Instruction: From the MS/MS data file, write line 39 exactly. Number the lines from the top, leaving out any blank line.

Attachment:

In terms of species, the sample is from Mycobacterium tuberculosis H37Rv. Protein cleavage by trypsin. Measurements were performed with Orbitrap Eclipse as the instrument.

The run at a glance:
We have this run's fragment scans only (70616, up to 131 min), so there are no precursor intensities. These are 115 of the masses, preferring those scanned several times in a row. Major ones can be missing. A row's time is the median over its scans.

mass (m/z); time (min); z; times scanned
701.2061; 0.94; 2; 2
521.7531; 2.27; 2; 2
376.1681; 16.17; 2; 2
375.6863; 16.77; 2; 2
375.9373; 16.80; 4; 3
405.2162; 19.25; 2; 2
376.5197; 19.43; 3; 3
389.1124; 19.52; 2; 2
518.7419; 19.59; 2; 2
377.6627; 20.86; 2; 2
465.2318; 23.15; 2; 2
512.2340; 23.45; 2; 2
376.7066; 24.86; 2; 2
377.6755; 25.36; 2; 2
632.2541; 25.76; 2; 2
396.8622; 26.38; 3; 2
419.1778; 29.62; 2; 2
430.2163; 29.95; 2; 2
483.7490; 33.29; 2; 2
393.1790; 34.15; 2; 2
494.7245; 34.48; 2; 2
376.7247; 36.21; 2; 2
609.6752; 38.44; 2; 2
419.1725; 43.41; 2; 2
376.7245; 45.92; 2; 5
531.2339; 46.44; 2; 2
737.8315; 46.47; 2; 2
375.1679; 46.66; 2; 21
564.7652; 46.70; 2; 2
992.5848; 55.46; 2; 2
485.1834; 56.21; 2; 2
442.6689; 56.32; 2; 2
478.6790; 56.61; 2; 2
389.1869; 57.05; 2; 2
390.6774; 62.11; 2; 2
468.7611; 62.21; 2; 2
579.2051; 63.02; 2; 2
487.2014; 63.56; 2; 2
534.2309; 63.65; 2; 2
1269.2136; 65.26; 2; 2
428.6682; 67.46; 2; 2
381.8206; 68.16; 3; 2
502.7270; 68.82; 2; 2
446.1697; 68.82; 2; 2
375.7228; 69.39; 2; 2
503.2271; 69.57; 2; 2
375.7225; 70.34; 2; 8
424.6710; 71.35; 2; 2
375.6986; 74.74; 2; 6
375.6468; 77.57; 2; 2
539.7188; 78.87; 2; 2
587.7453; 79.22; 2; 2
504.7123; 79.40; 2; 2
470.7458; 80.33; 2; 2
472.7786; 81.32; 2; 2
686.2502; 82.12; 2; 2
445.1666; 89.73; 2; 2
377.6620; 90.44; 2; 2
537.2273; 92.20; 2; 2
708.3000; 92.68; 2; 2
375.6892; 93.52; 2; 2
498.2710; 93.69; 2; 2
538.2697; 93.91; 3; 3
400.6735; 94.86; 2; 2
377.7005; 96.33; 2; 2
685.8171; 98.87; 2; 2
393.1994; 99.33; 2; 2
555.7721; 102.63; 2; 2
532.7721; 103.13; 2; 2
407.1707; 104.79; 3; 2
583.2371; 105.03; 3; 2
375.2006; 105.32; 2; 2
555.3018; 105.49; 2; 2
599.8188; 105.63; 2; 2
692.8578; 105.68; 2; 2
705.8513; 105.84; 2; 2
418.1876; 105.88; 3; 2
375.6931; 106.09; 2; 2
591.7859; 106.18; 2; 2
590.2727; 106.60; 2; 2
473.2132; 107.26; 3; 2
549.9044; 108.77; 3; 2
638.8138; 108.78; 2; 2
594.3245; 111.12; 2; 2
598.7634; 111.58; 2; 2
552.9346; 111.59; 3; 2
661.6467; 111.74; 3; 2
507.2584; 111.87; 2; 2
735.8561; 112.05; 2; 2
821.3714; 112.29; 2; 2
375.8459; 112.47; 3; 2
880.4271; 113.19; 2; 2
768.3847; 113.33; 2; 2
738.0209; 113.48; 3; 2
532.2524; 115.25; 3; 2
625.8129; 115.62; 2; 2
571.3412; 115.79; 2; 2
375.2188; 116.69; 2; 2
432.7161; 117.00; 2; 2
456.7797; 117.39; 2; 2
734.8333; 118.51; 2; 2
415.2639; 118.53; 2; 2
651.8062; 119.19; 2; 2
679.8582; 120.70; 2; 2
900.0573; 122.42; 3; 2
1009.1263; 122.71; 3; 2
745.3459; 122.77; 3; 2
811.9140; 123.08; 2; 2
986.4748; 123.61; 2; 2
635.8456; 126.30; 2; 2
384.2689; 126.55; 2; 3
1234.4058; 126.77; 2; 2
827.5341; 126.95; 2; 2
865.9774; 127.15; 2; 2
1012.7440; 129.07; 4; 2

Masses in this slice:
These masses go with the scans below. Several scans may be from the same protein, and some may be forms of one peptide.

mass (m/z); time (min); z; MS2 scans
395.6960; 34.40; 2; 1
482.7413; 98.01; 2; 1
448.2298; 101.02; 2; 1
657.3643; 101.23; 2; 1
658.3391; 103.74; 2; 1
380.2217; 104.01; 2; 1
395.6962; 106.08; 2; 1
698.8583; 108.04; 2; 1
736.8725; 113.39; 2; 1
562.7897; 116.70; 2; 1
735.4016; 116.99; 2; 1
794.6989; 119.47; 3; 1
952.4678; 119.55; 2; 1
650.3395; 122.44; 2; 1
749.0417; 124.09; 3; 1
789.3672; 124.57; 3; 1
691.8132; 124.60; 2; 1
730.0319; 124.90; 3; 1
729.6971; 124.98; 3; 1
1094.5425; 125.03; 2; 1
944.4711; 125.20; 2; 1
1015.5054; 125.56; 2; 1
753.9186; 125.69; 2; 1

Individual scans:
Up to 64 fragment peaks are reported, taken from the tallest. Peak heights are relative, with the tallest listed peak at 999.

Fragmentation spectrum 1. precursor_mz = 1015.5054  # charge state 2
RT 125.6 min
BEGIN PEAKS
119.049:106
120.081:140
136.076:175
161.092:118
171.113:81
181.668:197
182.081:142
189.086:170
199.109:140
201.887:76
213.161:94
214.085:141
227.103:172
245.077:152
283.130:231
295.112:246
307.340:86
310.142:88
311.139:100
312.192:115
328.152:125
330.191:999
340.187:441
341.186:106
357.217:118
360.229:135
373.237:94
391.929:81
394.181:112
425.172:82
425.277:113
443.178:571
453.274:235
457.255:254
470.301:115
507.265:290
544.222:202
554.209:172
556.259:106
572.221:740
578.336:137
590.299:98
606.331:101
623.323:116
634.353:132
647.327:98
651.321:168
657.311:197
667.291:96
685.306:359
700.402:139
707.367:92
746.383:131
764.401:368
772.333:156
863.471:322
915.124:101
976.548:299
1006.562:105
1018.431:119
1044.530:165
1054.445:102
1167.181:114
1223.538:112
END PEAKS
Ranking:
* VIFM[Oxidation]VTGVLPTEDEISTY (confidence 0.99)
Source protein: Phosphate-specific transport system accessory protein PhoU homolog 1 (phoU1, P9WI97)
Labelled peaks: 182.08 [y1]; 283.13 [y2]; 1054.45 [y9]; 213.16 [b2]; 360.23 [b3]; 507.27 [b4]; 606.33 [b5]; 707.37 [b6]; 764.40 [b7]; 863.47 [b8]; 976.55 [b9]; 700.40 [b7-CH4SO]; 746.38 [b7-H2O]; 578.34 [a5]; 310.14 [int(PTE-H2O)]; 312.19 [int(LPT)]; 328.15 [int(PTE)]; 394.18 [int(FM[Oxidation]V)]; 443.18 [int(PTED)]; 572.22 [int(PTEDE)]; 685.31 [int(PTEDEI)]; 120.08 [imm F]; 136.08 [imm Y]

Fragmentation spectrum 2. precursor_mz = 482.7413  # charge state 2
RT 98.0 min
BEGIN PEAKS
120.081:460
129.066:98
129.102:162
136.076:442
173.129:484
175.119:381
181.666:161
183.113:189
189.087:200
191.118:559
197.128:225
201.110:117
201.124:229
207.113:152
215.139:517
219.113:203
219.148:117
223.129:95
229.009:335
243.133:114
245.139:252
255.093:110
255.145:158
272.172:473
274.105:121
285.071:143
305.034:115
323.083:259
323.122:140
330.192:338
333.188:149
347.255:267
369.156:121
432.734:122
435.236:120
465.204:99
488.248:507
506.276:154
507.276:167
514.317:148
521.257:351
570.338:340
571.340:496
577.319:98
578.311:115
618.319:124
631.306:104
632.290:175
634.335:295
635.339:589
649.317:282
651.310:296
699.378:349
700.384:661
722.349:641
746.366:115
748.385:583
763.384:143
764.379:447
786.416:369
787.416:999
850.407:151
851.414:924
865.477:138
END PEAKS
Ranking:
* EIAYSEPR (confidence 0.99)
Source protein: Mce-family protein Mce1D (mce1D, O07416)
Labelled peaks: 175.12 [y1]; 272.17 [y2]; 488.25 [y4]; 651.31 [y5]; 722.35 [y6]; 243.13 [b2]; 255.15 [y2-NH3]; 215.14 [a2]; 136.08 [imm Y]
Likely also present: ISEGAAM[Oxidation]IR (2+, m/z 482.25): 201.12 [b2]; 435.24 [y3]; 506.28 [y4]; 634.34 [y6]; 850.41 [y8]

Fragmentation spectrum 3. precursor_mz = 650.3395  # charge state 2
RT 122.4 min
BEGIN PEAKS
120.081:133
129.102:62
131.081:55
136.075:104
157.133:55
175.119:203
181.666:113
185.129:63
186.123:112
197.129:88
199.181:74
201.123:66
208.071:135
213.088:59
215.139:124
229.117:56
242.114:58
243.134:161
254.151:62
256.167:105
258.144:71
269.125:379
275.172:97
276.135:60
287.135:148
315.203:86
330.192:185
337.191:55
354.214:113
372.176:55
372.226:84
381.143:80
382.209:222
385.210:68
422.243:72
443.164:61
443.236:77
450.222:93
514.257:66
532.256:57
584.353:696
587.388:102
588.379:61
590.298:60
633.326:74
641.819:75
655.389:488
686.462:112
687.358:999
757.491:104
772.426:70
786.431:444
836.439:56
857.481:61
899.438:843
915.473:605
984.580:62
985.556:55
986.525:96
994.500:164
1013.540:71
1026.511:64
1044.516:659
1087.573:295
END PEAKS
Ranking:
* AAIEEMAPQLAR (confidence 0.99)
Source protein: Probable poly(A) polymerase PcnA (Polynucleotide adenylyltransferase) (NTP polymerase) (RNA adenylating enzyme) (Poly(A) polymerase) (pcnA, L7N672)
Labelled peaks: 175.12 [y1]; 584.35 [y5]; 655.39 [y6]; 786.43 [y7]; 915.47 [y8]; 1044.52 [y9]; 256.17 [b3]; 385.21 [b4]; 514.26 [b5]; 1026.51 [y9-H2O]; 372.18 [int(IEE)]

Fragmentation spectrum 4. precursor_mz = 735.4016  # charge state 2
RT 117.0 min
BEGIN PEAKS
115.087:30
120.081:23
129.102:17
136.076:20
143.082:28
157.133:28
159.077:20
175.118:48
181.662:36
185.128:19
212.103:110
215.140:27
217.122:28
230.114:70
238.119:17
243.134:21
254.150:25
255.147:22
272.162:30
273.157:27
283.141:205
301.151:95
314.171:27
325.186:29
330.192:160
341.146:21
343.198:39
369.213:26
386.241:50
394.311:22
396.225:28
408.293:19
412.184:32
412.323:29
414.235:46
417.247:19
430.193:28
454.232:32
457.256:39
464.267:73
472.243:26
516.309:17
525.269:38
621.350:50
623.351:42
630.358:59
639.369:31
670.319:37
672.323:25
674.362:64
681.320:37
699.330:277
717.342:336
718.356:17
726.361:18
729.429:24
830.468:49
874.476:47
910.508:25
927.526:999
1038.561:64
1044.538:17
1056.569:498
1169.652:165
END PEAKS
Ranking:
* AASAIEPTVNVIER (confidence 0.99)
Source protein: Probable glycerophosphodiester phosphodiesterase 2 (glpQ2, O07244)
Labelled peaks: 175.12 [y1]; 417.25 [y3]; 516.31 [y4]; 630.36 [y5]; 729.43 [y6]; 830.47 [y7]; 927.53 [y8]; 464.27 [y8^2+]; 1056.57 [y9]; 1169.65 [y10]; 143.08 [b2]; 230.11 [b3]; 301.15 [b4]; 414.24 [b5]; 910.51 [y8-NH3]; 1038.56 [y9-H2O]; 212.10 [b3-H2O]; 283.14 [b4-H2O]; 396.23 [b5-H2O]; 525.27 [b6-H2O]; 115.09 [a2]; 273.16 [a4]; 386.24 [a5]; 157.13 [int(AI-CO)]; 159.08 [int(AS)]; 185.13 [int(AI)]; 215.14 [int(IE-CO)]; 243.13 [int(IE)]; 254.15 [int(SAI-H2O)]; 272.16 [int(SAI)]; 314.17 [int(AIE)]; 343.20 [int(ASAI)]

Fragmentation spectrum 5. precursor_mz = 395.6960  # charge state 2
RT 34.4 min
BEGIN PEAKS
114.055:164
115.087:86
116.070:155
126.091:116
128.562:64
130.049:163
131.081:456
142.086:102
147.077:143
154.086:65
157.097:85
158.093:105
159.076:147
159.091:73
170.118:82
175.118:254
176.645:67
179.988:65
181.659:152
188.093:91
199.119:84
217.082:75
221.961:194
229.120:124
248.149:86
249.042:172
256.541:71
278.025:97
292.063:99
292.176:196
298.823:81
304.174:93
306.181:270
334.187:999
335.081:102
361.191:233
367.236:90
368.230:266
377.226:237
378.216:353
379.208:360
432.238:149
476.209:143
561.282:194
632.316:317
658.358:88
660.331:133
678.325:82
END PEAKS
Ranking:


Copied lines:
390.6774; 62.11; 2; 2